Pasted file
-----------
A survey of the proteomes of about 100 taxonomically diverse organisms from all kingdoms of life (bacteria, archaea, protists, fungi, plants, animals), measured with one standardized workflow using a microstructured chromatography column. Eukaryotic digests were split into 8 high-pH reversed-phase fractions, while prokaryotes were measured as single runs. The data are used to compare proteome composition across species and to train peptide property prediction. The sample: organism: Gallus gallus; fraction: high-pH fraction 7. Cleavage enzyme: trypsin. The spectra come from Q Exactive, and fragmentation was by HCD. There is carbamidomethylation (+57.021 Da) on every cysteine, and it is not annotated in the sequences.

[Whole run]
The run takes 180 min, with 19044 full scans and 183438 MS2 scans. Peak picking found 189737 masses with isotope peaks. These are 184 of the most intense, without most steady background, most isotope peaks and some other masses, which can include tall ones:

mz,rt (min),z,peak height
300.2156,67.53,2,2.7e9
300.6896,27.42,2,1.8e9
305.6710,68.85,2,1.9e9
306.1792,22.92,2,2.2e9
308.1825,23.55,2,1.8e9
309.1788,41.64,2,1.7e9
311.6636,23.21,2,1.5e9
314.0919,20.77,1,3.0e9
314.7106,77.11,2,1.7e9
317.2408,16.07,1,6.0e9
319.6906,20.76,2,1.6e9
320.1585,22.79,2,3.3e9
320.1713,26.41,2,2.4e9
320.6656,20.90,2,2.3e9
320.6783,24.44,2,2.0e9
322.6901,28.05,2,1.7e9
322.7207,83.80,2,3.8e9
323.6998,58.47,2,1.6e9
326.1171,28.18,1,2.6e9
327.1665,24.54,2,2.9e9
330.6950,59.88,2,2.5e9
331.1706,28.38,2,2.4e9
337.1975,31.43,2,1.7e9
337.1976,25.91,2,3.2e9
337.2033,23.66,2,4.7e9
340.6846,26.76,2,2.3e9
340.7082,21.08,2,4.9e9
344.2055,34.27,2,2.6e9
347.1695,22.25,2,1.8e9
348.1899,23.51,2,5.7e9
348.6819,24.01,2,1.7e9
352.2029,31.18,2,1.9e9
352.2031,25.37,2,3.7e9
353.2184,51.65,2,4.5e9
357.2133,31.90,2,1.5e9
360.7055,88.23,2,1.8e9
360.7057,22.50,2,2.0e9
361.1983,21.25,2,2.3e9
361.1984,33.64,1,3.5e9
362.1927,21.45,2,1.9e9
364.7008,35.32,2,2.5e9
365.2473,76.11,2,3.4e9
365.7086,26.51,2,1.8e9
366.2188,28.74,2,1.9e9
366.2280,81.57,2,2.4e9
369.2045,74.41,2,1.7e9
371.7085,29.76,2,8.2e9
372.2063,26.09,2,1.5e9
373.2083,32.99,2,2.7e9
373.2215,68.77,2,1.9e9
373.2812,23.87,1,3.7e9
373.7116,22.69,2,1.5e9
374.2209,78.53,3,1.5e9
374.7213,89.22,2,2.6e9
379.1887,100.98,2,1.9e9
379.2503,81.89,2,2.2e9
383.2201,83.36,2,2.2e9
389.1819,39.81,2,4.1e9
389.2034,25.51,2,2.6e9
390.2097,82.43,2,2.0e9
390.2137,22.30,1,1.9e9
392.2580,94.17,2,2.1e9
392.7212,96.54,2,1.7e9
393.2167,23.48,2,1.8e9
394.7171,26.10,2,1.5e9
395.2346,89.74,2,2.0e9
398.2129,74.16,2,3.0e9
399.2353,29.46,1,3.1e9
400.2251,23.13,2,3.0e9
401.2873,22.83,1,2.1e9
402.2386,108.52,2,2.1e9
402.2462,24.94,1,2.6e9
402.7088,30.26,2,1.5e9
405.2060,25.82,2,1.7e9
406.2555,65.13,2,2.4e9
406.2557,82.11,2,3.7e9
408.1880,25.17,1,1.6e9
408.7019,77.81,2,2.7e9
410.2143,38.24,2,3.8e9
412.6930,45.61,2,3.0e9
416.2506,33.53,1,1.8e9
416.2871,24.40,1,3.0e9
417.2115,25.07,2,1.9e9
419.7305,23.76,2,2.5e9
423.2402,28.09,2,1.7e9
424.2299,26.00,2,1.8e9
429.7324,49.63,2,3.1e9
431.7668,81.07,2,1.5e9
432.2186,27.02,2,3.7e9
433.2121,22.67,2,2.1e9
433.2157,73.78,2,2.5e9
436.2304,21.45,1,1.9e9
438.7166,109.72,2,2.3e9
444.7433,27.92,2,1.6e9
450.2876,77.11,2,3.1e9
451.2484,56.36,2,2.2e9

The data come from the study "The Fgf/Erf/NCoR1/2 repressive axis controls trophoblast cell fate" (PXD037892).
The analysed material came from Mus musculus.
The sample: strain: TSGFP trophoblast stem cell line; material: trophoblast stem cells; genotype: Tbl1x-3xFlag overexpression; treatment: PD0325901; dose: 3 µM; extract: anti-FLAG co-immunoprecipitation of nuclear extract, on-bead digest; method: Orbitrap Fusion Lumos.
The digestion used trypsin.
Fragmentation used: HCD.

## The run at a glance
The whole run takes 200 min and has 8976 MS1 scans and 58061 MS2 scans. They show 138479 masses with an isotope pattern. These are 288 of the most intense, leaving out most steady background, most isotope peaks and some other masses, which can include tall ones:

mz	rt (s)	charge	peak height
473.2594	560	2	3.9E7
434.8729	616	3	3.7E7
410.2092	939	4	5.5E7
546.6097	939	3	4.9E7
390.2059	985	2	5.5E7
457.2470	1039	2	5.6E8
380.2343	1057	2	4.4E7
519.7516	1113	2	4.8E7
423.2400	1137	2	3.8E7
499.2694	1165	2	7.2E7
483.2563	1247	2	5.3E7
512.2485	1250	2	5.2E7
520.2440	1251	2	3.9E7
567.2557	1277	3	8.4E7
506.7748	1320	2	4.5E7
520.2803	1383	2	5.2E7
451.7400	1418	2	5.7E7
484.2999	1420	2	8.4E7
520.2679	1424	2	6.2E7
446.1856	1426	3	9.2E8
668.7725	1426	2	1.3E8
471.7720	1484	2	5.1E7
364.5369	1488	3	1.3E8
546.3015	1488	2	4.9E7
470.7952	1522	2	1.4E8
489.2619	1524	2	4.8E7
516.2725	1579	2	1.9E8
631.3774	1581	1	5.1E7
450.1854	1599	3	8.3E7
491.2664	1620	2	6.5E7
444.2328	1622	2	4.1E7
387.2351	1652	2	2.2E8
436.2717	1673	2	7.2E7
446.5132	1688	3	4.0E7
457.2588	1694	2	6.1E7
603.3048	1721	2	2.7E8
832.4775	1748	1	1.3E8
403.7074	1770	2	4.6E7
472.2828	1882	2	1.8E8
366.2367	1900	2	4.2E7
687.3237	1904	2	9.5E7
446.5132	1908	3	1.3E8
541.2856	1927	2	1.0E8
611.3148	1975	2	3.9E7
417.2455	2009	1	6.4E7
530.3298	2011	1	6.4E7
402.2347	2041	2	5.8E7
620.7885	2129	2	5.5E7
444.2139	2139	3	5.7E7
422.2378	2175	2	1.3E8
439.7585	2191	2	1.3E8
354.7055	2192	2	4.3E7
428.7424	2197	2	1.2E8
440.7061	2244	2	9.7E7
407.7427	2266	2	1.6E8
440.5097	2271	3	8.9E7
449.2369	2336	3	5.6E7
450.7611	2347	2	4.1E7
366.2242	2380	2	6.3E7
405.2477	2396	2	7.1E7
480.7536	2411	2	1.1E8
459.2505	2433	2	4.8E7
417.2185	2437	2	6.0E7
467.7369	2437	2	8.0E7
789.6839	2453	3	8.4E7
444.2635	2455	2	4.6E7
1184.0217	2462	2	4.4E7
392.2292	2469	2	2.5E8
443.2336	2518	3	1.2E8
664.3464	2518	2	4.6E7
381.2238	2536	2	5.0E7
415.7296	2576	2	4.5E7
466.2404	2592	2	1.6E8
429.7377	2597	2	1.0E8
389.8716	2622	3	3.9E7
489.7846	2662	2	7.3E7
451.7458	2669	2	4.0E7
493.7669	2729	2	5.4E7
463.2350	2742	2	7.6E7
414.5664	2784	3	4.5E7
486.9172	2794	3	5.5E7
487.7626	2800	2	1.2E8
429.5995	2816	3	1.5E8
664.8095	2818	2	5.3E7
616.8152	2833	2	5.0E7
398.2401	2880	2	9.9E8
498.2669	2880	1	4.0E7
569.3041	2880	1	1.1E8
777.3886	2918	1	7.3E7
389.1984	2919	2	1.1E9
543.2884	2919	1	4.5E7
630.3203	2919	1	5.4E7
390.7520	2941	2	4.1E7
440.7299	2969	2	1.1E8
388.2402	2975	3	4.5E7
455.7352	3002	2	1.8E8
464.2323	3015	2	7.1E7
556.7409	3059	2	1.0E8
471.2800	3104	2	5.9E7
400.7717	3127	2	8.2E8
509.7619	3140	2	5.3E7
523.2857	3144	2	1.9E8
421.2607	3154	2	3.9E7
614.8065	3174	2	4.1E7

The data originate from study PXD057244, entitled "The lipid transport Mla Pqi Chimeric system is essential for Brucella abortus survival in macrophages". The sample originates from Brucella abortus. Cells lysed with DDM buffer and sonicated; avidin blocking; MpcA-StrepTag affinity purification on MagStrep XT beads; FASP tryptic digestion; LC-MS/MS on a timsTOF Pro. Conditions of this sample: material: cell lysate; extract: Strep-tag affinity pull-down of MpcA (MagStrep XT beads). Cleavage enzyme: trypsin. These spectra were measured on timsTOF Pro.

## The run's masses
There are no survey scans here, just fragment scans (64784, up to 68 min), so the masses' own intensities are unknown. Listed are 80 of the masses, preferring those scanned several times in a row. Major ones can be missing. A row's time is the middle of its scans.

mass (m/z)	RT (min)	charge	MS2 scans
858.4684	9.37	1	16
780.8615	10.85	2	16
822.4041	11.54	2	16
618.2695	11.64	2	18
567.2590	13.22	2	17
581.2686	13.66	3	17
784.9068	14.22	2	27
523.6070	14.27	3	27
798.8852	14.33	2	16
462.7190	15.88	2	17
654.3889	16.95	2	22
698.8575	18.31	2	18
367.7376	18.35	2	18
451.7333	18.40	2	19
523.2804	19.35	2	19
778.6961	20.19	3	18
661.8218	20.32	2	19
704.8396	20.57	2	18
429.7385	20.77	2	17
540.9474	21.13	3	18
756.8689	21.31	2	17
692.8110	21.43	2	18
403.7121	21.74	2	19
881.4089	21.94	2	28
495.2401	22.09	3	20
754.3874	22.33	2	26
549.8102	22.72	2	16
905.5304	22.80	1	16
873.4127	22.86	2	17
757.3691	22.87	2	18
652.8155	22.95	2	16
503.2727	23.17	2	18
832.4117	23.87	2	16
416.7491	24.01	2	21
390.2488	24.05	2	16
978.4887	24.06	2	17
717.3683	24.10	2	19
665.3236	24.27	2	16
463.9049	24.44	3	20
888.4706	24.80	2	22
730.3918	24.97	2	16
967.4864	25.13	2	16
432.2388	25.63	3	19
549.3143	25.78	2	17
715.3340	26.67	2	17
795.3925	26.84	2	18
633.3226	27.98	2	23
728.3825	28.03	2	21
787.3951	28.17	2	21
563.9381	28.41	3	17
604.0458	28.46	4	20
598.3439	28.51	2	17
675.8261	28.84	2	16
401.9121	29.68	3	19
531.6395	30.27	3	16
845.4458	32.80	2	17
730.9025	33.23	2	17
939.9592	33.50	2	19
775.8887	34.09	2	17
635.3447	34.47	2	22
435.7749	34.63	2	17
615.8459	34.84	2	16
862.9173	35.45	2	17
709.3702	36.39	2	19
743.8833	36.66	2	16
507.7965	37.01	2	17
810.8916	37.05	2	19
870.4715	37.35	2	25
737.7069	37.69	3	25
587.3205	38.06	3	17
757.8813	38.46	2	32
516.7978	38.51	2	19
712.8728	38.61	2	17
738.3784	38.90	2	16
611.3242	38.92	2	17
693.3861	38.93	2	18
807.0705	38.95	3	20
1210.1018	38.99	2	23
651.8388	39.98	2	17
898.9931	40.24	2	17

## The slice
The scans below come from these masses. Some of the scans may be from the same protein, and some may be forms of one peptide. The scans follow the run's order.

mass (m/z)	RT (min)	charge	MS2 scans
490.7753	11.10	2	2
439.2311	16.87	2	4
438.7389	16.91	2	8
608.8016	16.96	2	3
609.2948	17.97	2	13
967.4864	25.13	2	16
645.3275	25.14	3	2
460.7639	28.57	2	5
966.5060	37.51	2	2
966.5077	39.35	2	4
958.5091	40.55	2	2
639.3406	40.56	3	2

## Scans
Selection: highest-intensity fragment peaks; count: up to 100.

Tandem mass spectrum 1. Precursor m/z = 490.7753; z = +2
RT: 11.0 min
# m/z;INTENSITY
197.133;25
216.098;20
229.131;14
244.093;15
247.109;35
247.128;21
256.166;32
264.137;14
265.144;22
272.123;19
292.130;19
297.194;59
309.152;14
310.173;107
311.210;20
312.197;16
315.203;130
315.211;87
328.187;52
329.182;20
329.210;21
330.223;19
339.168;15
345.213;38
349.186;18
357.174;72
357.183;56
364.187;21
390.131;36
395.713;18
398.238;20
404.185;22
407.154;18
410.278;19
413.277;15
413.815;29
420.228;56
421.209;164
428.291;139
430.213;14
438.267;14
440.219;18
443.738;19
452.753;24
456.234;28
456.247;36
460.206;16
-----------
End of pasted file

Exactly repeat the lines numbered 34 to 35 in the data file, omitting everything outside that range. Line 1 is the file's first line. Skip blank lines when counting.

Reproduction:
348.1899,23.51,2,5.7e9
348.6819,24.01,2,1.7e9